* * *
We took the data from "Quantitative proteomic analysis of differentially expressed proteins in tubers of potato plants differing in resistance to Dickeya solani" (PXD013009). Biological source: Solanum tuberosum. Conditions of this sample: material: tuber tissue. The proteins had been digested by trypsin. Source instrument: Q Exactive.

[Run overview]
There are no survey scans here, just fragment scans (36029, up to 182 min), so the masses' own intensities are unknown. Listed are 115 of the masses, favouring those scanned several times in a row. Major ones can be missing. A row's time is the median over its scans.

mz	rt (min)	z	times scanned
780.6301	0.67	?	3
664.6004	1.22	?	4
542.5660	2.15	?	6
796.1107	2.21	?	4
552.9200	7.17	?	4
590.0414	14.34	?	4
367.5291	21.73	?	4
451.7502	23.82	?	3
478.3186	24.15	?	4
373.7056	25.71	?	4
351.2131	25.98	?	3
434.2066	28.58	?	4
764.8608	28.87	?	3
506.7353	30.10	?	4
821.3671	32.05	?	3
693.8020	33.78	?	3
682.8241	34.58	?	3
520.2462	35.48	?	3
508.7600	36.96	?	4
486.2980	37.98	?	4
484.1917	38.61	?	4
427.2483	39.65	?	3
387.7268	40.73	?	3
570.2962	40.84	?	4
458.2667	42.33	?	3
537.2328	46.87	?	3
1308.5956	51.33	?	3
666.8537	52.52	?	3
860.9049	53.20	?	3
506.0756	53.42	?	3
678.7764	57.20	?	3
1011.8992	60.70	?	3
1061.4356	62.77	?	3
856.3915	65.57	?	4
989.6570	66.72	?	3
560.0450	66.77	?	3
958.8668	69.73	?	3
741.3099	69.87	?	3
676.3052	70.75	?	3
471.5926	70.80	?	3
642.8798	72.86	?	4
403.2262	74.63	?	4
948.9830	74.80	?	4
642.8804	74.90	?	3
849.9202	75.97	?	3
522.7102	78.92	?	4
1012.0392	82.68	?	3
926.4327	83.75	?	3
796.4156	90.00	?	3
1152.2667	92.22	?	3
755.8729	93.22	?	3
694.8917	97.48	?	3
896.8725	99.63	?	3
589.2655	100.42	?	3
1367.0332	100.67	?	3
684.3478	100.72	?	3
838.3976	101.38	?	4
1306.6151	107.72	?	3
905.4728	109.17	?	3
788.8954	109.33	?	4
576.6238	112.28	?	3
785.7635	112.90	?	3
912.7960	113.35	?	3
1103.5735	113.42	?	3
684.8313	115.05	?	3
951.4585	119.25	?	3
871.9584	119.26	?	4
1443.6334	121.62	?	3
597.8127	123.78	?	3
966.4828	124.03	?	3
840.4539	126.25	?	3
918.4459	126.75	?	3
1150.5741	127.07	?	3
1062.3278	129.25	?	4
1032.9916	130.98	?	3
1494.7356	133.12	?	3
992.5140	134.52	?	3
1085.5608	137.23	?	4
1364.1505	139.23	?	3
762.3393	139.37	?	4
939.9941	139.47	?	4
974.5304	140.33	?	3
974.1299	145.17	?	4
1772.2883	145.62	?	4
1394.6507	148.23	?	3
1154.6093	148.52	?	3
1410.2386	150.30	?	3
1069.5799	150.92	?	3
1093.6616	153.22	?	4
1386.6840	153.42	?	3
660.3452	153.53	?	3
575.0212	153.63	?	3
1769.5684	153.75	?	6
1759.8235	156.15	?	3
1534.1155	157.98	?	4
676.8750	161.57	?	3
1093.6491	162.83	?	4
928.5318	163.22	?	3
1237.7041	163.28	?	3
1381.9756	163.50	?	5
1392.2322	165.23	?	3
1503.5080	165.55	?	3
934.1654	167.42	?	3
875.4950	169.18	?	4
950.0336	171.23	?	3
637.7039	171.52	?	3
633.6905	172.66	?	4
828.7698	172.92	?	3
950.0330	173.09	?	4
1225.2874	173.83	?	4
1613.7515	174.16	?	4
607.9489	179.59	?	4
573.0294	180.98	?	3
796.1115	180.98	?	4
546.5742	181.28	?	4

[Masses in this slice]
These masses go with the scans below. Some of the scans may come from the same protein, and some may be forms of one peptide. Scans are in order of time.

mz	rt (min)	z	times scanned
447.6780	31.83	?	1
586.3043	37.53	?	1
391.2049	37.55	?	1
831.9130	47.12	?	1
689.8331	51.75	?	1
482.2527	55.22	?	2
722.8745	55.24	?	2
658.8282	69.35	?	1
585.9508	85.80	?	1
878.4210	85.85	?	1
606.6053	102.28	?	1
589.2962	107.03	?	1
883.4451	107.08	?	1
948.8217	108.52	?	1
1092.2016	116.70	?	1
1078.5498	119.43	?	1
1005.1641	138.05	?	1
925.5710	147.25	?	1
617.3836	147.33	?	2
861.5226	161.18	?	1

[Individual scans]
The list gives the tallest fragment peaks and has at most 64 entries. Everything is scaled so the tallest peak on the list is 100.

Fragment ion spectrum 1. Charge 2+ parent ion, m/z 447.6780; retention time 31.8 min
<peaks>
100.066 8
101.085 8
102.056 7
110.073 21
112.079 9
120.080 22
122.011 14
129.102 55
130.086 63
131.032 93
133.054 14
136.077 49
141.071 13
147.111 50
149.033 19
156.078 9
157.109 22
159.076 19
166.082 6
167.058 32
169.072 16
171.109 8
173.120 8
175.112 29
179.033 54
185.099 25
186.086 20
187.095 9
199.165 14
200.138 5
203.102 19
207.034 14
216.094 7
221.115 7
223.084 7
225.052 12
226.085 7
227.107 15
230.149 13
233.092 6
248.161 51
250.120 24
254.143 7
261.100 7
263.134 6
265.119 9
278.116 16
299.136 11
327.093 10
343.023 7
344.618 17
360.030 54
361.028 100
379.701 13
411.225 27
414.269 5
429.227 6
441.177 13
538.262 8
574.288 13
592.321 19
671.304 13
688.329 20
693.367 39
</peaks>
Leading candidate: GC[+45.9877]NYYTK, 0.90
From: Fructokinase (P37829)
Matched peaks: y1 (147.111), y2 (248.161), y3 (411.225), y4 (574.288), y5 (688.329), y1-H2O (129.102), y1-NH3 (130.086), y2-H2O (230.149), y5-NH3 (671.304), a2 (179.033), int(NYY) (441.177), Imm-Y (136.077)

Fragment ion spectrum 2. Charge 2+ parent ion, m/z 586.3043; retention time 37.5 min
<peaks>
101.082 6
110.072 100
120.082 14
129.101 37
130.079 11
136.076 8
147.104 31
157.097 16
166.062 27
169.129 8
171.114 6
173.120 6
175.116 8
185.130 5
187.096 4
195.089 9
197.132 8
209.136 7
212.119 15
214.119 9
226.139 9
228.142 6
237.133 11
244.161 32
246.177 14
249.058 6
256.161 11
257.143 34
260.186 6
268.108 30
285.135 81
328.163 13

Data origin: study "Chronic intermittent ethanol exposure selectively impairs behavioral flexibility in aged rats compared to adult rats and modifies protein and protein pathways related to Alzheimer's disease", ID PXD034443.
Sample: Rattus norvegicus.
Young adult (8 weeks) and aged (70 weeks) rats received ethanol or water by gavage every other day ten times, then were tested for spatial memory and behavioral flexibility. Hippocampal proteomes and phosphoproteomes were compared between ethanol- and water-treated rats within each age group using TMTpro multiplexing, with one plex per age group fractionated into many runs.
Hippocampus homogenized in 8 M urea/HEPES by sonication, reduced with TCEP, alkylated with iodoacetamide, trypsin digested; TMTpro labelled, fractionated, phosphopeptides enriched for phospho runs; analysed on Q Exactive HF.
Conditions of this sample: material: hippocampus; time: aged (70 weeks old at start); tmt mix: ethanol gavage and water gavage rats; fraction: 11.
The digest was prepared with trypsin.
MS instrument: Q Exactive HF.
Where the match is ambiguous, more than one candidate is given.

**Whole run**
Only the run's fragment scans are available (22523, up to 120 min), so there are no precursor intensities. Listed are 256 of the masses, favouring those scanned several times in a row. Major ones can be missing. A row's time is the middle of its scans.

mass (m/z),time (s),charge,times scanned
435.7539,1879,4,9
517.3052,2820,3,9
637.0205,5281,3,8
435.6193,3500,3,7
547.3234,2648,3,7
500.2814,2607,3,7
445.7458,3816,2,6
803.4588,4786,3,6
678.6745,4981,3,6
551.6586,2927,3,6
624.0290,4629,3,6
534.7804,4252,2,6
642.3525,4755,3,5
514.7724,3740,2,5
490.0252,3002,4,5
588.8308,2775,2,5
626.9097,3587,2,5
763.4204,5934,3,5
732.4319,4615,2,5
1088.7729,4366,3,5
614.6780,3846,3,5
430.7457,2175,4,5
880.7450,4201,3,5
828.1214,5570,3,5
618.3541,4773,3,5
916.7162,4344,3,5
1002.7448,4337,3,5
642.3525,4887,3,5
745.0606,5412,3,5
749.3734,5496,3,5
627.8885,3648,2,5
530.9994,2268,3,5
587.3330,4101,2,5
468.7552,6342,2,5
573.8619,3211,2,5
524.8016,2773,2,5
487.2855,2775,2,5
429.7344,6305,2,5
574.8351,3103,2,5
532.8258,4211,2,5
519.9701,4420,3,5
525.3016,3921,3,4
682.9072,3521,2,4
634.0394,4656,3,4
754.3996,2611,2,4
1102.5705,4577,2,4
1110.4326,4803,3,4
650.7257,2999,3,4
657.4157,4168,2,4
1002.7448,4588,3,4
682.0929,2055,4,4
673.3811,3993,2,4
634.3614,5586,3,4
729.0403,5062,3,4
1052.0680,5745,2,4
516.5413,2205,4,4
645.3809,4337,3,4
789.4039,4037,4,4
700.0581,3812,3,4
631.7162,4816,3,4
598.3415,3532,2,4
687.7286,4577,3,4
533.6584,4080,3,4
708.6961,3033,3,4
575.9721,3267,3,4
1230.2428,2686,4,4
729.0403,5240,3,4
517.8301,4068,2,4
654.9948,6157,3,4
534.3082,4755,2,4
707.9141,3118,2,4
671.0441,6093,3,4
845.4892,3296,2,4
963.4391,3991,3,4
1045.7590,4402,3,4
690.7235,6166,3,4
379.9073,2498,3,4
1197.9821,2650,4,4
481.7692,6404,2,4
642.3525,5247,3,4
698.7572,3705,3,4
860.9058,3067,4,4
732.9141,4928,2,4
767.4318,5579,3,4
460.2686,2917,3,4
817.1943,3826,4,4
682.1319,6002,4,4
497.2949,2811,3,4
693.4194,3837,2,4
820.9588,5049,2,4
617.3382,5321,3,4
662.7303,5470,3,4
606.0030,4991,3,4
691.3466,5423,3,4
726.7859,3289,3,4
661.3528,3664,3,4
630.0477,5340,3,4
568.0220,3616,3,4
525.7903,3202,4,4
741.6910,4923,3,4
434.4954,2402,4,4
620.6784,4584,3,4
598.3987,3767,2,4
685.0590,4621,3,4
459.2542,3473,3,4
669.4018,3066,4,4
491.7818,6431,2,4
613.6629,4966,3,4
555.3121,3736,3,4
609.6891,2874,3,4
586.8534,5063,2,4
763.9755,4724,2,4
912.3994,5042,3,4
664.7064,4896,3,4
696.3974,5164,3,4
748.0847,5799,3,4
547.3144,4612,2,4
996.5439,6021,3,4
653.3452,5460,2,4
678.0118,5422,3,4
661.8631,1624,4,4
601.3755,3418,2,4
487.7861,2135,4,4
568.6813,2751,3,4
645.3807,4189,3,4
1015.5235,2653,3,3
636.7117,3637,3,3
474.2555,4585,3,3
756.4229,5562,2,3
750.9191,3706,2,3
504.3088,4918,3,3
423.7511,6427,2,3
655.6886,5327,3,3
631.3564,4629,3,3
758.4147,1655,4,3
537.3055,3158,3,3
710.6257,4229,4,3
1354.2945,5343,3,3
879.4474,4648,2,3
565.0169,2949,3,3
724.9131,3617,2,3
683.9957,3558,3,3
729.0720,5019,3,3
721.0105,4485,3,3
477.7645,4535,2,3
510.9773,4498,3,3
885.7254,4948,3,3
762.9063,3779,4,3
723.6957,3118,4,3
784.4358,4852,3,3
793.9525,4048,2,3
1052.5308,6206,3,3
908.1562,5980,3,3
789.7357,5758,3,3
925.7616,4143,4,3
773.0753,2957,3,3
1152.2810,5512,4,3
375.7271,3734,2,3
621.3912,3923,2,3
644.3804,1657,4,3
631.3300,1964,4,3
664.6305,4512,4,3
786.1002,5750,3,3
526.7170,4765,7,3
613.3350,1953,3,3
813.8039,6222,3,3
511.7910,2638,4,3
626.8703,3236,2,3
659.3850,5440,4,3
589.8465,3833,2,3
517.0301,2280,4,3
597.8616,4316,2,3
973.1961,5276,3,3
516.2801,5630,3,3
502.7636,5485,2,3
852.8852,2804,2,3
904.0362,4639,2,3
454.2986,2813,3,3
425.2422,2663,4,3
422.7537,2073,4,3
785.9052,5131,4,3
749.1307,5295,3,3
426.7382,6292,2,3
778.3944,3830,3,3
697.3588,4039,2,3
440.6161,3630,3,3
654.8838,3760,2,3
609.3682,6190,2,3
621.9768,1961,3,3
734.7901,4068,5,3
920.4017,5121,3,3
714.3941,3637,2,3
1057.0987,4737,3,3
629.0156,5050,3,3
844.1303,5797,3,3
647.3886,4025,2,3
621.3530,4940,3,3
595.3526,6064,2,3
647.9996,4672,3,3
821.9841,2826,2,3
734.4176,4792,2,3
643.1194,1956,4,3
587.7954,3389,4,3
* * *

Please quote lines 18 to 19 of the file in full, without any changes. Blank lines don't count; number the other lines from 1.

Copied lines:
506.7353	30.10	?	4
821.3671	32.05	?	3